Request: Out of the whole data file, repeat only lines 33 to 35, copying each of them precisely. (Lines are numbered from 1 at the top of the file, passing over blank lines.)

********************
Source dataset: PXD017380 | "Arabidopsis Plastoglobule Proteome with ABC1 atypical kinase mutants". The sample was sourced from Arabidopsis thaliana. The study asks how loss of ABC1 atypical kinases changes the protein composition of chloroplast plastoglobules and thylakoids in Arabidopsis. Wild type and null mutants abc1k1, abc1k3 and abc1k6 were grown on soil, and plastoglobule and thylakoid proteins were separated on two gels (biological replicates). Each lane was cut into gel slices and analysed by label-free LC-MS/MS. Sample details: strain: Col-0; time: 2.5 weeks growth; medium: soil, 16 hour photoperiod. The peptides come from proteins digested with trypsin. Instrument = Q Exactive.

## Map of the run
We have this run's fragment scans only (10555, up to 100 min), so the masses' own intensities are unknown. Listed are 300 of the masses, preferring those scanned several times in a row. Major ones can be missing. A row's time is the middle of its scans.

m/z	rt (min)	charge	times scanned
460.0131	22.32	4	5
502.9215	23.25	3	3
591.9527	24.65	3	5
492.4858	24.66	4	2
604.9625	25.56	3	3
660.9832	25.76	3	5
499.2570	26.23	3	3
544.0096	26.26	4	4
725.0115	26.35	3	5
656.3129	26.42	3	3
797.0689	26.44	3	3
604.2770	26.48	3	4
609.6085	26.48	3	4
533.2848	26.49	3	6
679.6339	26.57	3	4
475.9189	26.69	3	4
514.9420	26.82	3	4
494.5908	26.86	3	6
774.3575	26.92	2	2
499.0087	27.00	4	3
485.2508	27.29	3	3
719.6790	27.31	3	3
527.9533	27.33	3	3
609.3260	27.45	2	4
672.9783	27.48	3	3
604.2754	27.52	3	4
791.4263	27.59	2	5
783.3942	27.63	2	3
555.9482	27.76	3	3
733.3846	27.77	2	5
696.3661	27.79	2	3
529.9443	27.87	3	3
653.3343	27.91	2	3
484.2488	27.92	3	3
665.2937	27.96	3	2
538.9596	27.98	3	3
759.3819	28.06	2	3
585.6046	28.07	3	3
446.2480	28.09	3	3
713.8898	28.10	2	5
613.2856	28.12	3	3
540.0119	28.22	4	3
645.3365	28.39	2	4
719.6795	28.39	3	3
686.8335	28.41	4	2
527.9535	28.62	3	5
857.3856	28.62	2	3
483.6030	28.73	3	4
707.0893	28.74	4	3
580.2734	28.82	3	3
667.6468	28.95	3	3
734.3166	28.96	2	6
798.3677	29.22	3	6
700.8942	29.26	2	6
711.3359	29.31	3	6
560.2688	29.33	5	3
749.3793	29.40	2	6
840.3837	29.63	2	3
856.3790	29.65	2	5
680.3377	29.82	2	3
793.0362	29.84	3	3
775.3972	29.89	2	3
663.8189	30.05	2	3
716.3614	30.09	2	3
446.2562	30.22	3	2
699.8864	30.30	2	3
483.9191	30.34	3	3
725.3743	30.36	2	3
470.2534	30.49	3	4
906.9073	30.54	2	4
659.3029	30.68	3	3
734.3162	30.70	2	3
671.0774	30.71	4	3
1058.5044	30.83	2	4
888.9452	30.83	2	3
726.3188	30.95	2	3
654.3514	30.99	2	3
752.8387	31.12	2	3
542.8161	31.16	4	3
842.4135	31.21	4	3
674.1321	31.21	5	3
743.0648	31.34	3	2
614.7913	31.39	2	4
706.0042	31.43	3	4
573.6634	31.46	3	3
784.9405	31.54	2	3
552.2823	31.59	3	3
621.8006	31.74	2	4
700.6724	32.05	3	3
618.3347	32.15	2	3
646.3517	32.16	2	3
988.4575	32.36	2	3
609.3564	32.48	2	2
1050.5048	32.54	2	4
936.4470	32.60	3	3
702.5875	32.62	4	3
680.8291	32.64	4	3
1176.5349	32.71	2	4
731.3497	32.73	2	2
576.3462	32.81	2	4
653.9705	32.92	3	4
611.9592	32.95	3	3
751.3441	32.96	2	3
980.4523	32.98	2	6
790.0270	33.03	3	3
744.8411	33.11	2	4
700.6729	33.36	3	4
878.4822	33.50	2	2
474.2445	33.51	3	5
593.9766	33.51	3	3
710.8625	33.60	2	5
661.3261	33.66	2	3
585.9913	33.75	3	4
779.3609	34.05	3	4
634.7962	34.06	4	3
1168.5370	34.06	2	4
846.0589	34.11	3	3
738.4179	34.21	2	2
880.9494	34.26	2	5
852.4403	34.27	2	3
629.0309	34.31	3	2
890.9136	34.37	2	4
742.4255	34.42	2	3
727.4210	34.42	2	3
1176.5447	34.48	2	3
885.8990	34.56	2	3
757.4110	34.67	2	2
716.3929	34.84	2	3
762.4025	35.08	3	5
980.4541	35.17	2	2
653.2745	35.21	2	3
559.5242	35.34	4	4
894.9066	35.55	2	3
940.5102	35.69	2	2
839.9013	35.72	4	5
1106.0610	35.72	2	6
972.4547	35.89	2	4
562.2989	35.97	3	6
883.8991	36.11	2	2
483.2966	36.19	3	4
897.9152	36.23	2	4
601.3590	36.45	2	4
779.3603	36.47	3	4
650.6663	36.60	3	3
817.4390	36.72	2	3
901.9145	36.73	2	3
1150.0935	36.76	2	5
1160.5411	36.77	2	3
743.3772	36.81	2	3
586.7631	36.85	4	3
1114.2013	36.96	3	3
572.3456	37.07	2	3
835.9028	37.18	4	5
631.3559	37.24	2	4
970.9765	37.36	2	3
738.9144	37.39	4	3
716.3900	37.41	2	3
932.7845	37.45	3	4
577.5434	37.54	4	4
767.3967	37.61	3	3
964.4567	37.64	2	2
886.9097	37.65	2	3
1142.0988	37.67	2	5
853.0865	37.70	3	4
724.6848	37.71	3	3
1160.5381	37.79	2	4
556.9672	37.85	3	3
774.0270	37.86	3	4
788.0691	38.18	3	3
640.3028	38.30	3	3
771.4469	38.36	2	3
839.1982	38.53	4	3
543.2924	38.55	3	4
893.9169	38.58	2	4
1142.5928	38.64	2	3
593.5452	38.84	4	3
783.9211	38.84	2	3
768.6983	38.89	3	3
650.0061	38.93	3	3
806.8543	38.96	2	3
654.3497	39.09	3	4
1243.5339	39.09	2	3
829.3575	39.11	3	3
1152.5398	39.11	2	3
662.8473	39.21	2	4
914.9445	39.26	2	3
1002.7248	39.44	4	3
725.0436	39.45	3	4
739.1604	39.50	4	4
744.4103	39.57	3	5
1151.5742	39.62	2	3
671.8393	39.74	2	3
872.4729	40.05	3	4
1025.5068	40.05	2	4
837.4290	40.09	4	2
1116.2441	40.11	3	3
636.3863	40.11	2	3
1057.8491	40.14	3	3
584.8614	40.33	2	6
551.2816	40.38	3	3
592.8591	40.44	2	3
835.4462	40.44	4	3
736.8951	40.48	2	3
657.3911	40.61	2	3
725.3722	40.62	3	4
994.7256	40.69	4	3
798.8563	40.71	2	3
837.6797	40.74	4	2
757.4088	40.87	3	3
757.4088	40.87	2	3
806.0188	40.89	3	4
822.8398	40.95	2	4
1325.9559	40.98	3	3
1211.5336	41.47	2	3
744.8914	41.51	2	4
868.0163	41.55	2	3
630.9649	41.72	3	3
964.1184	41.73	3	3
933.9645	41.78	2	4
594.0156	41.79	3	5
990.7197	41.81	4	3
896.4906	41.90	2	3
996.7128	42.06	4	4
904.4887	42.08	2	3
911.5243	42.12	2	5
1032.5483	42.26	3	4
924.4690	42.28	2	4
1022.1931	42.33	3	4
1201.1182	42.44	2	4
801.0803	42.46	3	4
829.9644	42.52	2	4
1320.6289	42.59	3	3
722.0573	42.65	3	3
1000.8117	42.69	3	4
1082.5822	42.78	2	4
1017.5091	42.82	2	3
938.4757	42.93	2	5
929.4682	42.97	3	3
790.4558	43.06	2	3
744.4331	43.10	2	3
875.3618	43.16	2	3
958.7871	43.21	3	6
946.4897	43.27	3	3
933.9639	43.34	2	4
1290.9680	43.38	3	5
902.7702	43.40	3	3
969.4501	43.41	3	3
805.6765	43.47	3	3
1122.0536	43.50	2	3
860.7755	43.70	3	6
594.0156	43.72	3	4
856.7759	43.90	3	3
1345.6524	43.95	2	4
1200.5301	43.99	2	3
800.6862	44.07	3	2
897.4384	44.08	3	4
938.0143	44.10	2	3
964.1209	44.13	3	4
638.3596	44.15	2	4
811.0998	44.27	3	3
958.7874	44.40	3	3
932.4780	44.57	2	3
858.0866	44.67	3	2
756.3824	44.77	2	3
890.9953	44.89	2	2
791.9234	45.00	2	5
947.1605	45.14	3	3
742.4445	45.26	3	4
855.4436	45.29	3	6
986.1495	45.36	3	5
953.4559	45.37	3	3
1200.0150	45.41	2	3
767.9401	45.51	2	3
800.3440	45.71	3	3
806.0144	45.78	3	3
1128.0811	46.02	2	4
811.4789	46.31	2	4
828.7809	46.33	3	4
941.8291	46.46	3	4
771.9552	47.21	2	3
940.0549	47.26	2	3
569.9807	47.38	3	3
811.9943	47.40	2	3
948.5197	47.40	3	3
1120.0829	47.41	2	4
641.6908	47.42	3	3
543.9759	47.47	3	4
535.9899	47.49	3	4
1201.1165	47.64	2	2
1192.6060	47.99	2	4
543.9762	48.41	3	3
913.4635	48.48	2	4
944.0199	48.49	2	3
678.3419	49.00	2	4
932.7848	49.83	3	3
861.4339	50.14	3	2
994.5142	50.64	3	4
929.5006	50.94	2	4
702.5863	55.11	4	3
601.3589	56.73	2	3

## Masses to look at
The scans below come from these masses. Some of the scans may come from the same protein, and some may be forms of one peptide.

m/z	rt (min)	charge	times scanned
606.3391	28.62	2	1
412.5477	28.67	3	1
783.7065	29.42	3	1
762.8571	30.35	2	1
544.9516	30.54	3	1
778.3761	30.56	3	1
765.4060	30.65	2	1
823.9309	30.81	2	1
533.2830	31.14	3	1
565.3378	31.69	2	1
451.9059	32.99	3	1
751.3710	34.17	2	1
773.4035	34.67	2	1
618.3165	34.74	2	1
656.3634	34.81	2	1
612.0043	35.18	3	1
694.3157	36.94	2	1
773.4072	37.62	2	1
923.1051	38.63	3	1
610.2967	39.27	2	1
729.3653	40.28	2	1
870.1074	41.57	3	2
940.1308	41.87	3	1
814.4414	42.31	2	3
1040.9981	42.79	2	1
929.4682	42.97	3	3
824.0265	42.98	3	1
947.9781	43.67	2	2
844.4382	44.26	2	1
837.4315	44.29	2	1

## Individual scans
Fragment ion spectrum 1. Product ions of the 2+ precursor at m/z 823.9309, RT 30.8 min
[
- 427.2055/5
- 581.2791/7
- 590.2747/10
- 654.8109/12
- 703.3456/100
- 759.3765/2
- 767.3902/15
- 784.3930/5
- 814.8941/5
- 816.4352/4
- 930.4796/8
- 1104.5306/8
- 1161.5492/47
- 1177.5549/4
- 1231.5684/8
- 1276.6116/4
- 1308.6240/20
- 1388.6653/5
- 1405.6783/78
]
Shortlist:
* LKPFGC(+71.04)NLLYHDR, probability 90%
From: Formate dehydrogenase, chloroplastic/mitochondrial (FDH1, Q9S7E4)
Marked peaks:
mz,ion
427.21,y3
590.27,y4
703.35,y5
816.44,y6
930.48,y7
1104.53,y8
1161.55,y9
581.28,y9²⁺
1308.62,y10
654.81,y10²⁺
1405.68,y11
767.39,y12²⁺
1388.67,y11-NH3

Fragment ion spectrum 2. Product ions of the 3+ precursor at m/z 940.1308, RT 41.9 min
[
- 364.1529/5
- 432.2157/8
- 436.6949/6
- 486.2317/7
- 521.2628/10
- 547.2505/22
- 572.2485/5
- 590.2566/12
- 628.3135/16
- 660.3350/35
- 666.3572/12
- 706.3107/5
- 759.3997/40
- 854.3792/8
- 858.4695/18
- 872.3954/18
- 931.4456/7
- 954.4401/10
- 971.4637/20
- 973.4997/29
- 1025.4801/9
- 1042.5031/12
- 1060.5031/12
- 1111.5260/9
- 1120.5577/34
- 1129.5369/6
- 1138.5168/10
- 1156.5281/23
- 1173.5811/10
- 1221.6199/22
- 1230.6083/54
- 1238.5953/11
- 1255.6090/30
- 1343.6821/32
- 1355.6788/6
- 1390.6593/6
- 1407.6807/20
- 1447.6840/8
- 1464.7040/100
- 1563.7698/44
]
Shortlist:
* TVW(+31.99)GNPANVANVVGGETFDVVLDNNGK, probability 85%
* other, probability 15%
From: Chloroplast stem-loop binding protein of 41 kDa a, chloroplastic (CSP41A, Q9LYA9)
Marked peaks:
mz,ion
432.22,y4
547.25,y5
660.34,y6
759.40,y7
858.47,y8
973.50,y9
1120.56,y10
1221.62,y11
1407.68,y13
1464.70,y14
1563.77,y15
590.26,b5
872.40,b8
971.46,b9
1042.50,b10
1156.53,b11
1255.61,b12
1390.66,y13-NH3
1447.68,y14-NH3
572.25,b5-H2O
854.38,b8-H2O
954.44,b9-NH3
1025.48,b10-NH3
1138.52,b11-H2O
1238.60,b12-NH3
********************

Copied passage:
555.9482	27.76	3	3
733.3846	27.77	2	5
696.3661	27.79	2	3